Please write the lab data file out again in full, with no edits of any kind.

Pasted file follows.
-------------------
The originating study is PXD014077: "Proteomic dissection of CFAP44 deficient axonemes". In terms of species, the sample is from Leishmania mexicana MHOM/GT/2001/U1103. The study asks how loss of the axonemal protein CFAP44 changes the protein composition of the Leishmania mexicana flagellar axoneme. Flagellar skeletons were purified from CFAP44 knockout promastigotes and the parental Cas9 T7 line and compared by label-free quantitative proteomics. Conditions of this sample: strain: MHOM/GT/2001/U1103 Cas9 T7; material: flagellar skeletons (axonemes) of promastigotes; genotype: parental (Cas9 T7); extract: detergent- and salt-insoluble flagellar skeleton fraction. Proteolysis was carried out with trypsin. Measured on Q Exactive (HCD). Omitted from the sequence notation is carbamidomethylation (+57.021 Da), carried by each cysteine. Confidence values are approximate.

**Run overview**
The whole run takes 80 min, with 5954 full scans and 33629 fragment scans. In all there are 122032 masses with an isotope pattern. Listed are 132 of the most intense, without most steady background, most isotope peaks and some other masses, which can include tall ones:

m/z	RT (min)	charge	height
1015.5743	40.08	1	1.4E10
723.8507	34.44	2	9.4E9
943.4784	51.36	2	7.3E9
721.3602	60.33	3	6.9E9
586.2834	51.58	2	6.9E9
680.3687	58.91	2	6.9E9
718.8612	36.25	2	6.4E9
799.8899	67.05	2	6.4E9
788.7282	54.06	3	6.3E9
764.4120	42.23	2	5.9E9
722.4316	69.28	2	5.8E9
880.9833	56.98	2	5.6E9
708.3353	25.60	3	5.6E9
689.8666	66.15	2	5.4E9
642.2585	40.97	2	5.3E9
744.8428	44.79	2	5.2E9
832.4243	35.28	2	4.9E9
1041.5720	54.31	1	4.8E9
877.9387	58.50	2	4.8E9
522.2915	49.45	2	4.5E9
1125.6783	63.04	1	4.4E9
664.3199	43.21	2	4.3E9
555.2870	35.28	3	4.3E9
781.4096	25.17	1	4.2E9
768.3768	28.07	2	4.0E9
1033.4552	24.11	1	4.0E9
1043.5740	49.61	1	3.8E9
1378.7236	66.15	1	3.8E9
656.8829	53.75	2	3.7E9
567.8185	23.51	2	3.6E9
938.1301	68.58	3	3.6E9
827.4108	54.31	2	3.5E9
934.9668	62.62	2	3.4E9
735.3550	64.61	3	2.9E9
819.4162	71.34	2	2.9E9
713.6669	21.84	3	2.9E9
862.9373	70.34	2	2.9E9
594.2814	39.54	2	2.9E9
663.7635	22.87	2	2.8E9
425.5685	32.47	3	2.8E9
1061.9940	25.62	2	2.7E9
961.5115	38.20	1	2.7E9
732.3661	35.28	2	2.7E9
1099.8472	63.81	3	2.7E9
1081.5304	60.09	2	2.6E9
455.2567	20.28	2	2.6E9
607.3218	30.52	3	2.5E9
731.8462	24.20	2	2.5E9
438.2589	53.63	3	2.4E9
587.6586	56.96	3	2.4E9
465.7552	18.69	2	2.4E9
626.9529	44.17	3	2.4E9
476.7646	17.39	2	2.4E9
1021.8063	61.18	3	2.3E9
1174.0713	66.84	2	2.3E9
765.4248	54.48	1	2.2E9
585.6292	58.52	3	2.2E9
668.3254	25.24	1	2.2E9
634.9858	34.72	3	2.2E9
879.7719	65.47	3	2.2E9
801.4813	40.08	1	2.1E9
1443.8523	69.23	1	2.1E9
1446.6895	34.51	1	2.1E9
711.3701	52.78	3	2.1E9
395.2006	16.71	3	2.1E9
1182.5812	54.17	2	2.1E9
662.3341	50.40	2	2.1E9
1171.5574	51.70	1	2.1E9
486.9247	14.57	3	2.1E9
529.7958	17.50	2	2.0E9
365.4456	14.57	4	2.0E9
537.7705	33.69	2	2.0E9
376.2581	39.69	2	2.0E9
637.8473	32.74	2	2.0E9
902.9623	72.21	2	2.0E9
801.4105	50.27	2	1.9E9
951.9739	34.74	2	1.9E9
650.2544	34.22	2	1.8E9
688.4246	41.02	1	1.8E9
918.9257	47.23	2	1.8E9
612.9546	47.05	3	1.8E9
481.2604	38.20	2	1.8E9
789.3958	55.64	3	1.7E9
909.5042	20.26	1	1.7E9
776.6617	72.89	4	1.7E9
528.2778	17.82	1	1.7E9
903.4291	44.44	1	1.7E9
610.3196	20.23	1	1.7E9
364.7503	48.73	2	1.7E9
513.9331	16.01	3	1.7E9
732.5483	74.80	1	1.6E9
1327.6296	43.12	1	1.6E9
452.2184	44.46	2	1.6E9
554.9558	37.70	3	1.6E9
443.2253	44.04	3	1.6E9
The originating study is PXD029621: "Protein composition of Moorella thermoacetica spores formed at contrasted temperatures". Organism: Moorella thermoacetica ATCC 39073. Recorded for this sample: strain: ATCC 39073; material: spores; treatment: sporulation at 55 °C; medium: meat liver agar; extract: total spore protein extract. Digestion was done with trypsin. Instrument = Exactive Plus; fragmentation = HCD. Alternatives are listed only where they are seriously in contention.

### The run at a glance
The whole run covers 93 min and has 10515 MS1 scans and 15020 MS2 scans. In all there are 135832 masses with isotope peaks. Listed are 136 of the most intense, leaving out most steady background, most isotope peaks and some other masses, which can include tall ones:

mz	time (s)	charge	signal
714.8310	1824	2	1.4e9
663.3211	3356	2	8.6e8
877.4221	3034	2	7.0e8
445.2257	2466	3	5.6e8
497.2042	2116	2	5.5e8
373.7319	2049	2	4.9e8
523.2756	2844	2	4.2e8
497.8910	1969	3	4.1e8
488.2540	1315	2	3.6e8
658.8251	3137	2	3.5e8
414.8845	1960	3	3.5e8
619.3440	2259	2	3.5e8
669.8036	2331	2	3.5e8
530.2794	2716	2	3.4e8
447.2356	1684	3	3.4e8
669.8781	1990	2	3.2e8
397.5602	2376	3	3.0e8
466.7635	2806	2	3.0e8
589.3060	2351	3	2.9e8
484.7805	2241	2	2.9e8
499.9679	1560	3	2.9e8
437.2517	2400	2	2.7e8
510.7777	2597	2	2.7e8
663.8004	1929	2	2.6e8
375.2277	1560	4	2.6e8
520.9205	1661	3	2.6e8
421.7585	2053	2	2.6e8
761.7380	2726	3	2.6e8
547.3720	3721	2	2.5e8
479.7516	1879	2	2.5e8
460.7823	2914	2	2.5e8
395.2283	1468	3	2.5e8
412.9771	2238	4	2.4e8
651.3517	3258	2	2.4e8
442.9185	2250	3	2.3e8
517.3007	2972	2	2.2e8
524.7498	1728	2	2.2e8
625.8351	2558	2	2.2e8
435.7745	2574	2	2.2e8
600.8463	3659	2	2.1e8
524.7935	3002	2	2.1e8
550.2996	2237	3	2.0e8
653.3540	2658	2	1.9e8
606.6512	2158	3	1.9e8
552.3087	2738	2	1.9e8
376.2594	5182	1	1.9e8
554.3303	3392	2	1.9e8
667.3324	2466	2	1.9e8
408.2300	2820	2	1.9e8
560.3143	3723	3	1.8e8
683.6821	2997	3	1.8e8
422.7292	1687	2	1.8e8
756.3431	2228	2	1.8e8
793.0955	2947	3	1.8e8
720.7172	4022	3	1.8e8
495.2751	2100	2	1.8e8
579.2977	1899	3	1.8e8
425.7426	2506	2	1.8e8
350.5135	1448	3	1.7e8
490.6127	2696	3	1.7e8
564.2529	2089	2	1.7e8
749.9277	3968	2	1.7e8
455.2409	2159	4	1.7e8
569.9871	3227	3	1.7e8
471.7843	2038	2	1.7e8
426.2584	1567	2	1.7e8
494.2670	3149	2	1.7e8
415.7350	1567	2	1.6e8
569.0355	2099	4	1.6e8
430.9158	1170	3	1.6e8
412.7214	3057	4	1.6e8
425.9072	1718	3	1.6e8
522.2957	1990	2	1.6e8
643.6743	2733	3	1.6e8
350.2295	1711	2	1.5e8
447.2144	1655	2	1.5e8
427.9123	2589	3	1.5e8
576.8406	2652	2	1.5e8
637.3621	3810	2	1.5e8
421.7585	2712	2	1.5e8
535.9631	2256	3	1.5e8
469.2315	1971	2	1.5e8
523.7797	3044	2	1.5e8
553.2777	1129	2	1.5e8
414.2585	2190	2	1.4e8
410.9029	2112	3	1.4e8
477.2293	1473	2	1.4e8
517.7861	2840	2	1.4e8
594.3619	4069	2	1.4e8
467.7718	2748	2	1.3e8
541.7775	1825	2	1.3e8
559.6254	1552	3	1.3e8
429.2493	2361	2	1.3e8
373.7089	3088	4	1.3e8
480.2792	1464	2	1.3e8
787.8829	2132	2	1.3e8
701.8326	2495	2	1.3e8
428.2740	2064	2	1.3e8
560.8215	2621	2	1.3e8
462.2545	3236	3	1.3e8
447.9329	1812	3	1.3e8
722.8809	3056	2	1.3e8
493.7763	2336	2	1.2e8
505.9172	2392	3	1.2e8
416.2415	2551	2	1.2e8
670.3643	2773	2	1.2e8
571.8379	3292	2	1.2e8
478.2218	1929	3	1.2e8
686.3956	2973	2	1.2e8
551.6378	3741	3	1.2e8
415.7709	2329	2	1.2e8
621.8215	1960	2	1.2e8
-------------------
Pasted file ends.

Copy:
The originating study is PXD014077: "Proteomic dissection of CFAP44 deficient axonemes". In terms of species, the sample is from Leishmania mexicana MHOM/GT/2001/U1103. The study asks how loss of the axonemal protein CFAP44 changes the protein composition of the Leishmania mexicana flagellar axoneme. Flagellar skeletons were purified from CFAP44 knockout promastigotes and the parental Cas9 T7 line and compared by label-free quantitative proteomics. Conditions of this sample: strain: MHOM/GT/2001/U1103 Cas9 T7; material: flagellar skeletons (axonemes) of promastigotes; genotype: parental (Cas9 T7); extract: detergent- and salt-insoluble flagellar skeleton fraction. Proteolysis was carried out with trypsin. Measured on Q Exactive (HCD). Omitted from the sequence notation is carbamidomethylation (+57.021 Da), carried by each cysteine. Confidence values are approximate.

**Run overview**
The whole run takes 80 min, with 5954 full scans and 33629 fragment scans. In all there are 122032 masses with an isotope pattern. Listed are 132 of the most intense, without most steady background, most isotope peaks and some other masses, which can include tall ones:

m/z	RT (min)	charge	height
1015.5743	40.08	1	1.4E10
723.8507	34.44	2	9.4E9
943.4784	51.36	2	7.3E9
721.3602	60.33	3	6.9E9
586.2834	51.58	2	6.9E9
680.3687	58.91	2	6.9E9
718.8612	36.25	2	6.4E9
799.8899	67.05	2	6.4E9
788.7282	54.06	3	6.3E9
764.4120	42.23	2	5.9E9
722.4316	69.28	2	5.8E9
880.9833	56.98	2	5.6E9
708.3353	25.60	3	5.6E9
689.8666	66.15	2	5.4E9
642.2585	40.97	2	5.3E9
744.8428	44.79	2	5.2E9
832.4243	35.28	2	4.9E9
1041.5720	54.31	1	4.8E9
877.9387	58.50	2	4.8E9
522.2915	49.45	2	4.5E9
1125.6783	63.04	1	4.4E9
664.3199	43.21	2	4.3E9
555.2870	35.28	3	4.3E9
781.4096	25.17	1	4.2E9
768.3768	28.07	2	4.0E9
1033.4552	24.11	1	4.0E9
1043.5740	49.61	1	3.8E9
1378.7236	66.15	1	3.8E9
656.8829	53.75	2	3.7E9
567.8185	23.51	2	3.6E9
938.1301	68.58	3	3.6E9
827.4108	54.31	2	3.5E9
934.9668	62.62	2	3.4E9
735.3550	64.61	3	2.9E9
819.4162	71.34	2	2.9E9
713.6669	21.84	3	2.9E9
862.9373	70.34	2	2.9E9
594.2814	39.54	2	2.9E9
663.7635	22.87	2	2.8E9
425.5685	32.47	3	2.8E9
1061.9940	25.62	2	2.7E9
961.5115	38.20	1	2.7E9
732.3661	35.28	2	2.7E9
1099.8472	63.81	3	2.7E9
1081.5304	60.09	2	2.6E9
455.2567	20.28	2	2.6E9
607.3218	30.52	3	2.5E9
731.8462	24.20	2	2.5E9
438.2589	53.63	3	2.4E9
587.6586	56.96	3	2.4E9
465.7552	18.69	2	2.4E9
626.9529	44.17	3	2.4E9
476.7646	17.39	2	2.4E9
1021.8063	61.18	3	2.3E9
1174.0713	66.84	2	2.3E9
765.4248	54.48	1	2.2E9
585.6292	58.52	3	2.2E9
668.3254	25.24	1	2.2E9
634.9858	34.72	3	2.2E9
879.7719	65.47	3	2.2E9
801.4813	40.08	1	2.1E9
1443.8523	69.23	1	2.1E9
1446.6895	34.51	1	2.1E9
711.3701	52.78	3	2.1E9
395.2006	16.71	3	2.1E9
1182.5812	54.17	2	2.1E9
662.3341	50.40	2	2.1E9
1171.5574	51.70	1	2.1E9
486.9247	14.57	3	2.1E9
529.7958	17.50	2	2.0E9
365.4456	14.57	4	2.0E9
537.7705	33.69	2	2.0E9
376.2581	39.69	2	2.0E9
637.8473	32.74	2	2.0E9
902.9623	72.21	2	2.0E9
801.4105	50.27	2	1.9E9
951.9739	34.74	2	1.9E9
650.2544	34.22	2	1.8E9
688.4246	41.02	1	1.8E9
918.9257	47.23	2	1.8E9
612.9546	47.05	3	1.8E9
481.2604	38.20	2	1.8E9
789.3958	55.64	3	1.7E9
909.5042	20.26	1	1.7E9
776.6617	72.89	4	1.7E9
528.2778	17.82	1	1.7E9
903.4291	44.44	1	1.7E9
610.3196	20.23	1	1.7E9
364.7503	48.73	2	1.7E9
513.9331	16.01	3	1.7E9
732.5483	74.80	1	1.6E9
1327.6296	43.12	1	1.6E9
452.2184	44.46	2	1.6E9
554.9558	37.70	3	1.6E9
443.2253	44.04	3	1.6E9
The originating study is PXD029621: "Protein composition of Moorella thermoacetica spores formed at contrasted temperatures". Organism: Moorella thermoacetica ATCC 39073. Recorded for this sample: strain: ATCC 39073; material: spores; treatment: sporulation at 55 °C; medium: meat liver agar; extract: total spore protein extract. Digestion was done with trypsin. Instrument = Exactive Plus; fragmentation = HCD. Alternatives are listed only where they are seriously in contention.

### The run at a glance
The whole run covers 93 min and has 10515 MS1 scans and 15020 MS2 scans. In all there are 135832 masses with isotope peaks. Listed are 136 of the most intense, leaving out most steady background, most isotope peaks and some other masses, which can include tall ones:

mz	time (s)	charge	signal
714.8310	1824	2	1.4e9
663.3211	3356	2	8.6e8
877.4221	3034	2	7.0e8
445.2257	2466	3	5.6e8
497.2042	2116	2	5.5e8
373.7319	2049	2	4.9e8
523.2756	2844	2	4.2e8
497.8910	1969	3	4.1e8
488.2540	1315	2	3.6e8
658.8251	3137	2	3.5e8
414.8845	1960	3	3.5e8
619.3440	2259	2	3.5e8
669.8036	2331	2	3.5e8
530.2794	2716	2	3.4e8
447.2356	1684	3	3.4e8
669.8781	1990	2	3.2e8
397.5602	2376	3	3.0e8
466.7635	2806	2	3.0e8
589.3060	2351	3	2.9e8
484.7805	2241	2	2.9e8
499.9679	1560	3	2.9e8
437.2517	2400	2	2.7e8
510.7777	2597	2	2.7e8
663.8004	1929	2	2.6e8
375.2277	1560	4	2.6e8
520.9205	1661	3	2.6e8
421.7585	2053	2	2.6e8
761.7380	2726	3	2.6e8
547.3720	3721	2	2.5e8
479.7516	1879	2	2.5e8
460.7823	2914	2	2.5e8
395.2283	1468	3	2.5e8
412.9771	2238	4	2.4e8
651.3517	3258	2	2.4e8
442.9185	2250	3	2.3e8
517.3007	2972	2	2.2e8
524.7498	1728	2	2.2e8
625.8351	2558	2	2.2e8
435.7745	2574	2	2.2e8
600.8463	3659	2	2.1e8
524.7935	3002	2	2.1e8
550.2996	2237	3	2.0e8
653.3540	2658	2	1.9e8
606.6512	2158	3	1.9e8
552.3087	2738	2	1.9e8
376.2594	5182	1	1.9e8
554.3303	3392	2	1.9e8
667.3324	2466	2	1.9e8
408.2300	2820	2	1.9e8
560.3143	3723	3	1.8e8
683.6821	2997	3	1.8e8
422.7292	1687	2	1.8e8
756.3431	2228	2	1.8e8
793.0955	2947	3	1.8e8
720.7172	4022	3	1.8e8
495.2751	2100	2	1.8e8
579.2977	1899	3	1.8e8
425.7426	2506	2	1.8e8
350.5135	1448	3	1.7e8
490.6127	2696	3	1.7e8
564.2529	2089	2	1.7e8
749.9277	3968	2	1.7e8
455.2409	2159	4	1.7e8
569.9871	3227	3	1.7e8
471.7843	2038	2	1.7e8
426.2584	1567	2	1.7e8
494.2670	3149	2	1.7e8
415.7350	1567	2	1.6e8
569.0355	2099	4	1.6e8
430.9158	1170	3	1.6e8
412.7214	3057	4	1.6e8
425.9072	1718	3	1.6e8
522.2957	1990	2	1.6e8
643.6743	2733	3	1.6e8
350.2295	1711	2	1.5e8
447.2144	1655	2	1.5e8
427.9123	2589	3	1.5e8
576.8406	2652	2	1.5e8
637.3621	3810	2	1.5e8
421.7585	2712	2	1.5e8
535.9631	2256	3	1.5e8
469.2315	1971	2	1.5e8
523.7797	3044	2	1.5e8
553.2777	1129	2	1.5e8
414.2585	2190	2	1.4e8
410.9029	2112	3	1.4e8
477.2293	1473	2	1.4e8
517.7861	2840	2	1.4e8
594.3619	4069	2	1.4e8
467.7718	2748	2	1.3e8
541.7775	1825	2	1.3e8
559.6254	1552	3	1.3e8
429.2493	2361	2	1.3e8
373.7089	3088	4	1.3e8
480.2792	1464	2	1.3e8
787.8829	2132	2	1.3e8
701.8326	2495	2	1.3e8
428.2740	2064	2	1.3e8
560.8215	2621	2	1.3e8
462.2545	3236	3	1.3e8
447.9329	1812	3	1.3e8
722.8809	3056	2	1.3e8
493.7763	2336	2	1.2e8
505.9172	2392	3	1.2e8
416.2415	2551	2	1.2e8
670.3643	2773	2	1.2e8
571.8379	3292	2	1.2e8
478.2218	1929	3	1.2e8
686.3956	2973	2	1.2e8
551.6378	3741	3	1.2e8
415.7709	2329	2	1.2e8
621.8215	1960	2	1.2e8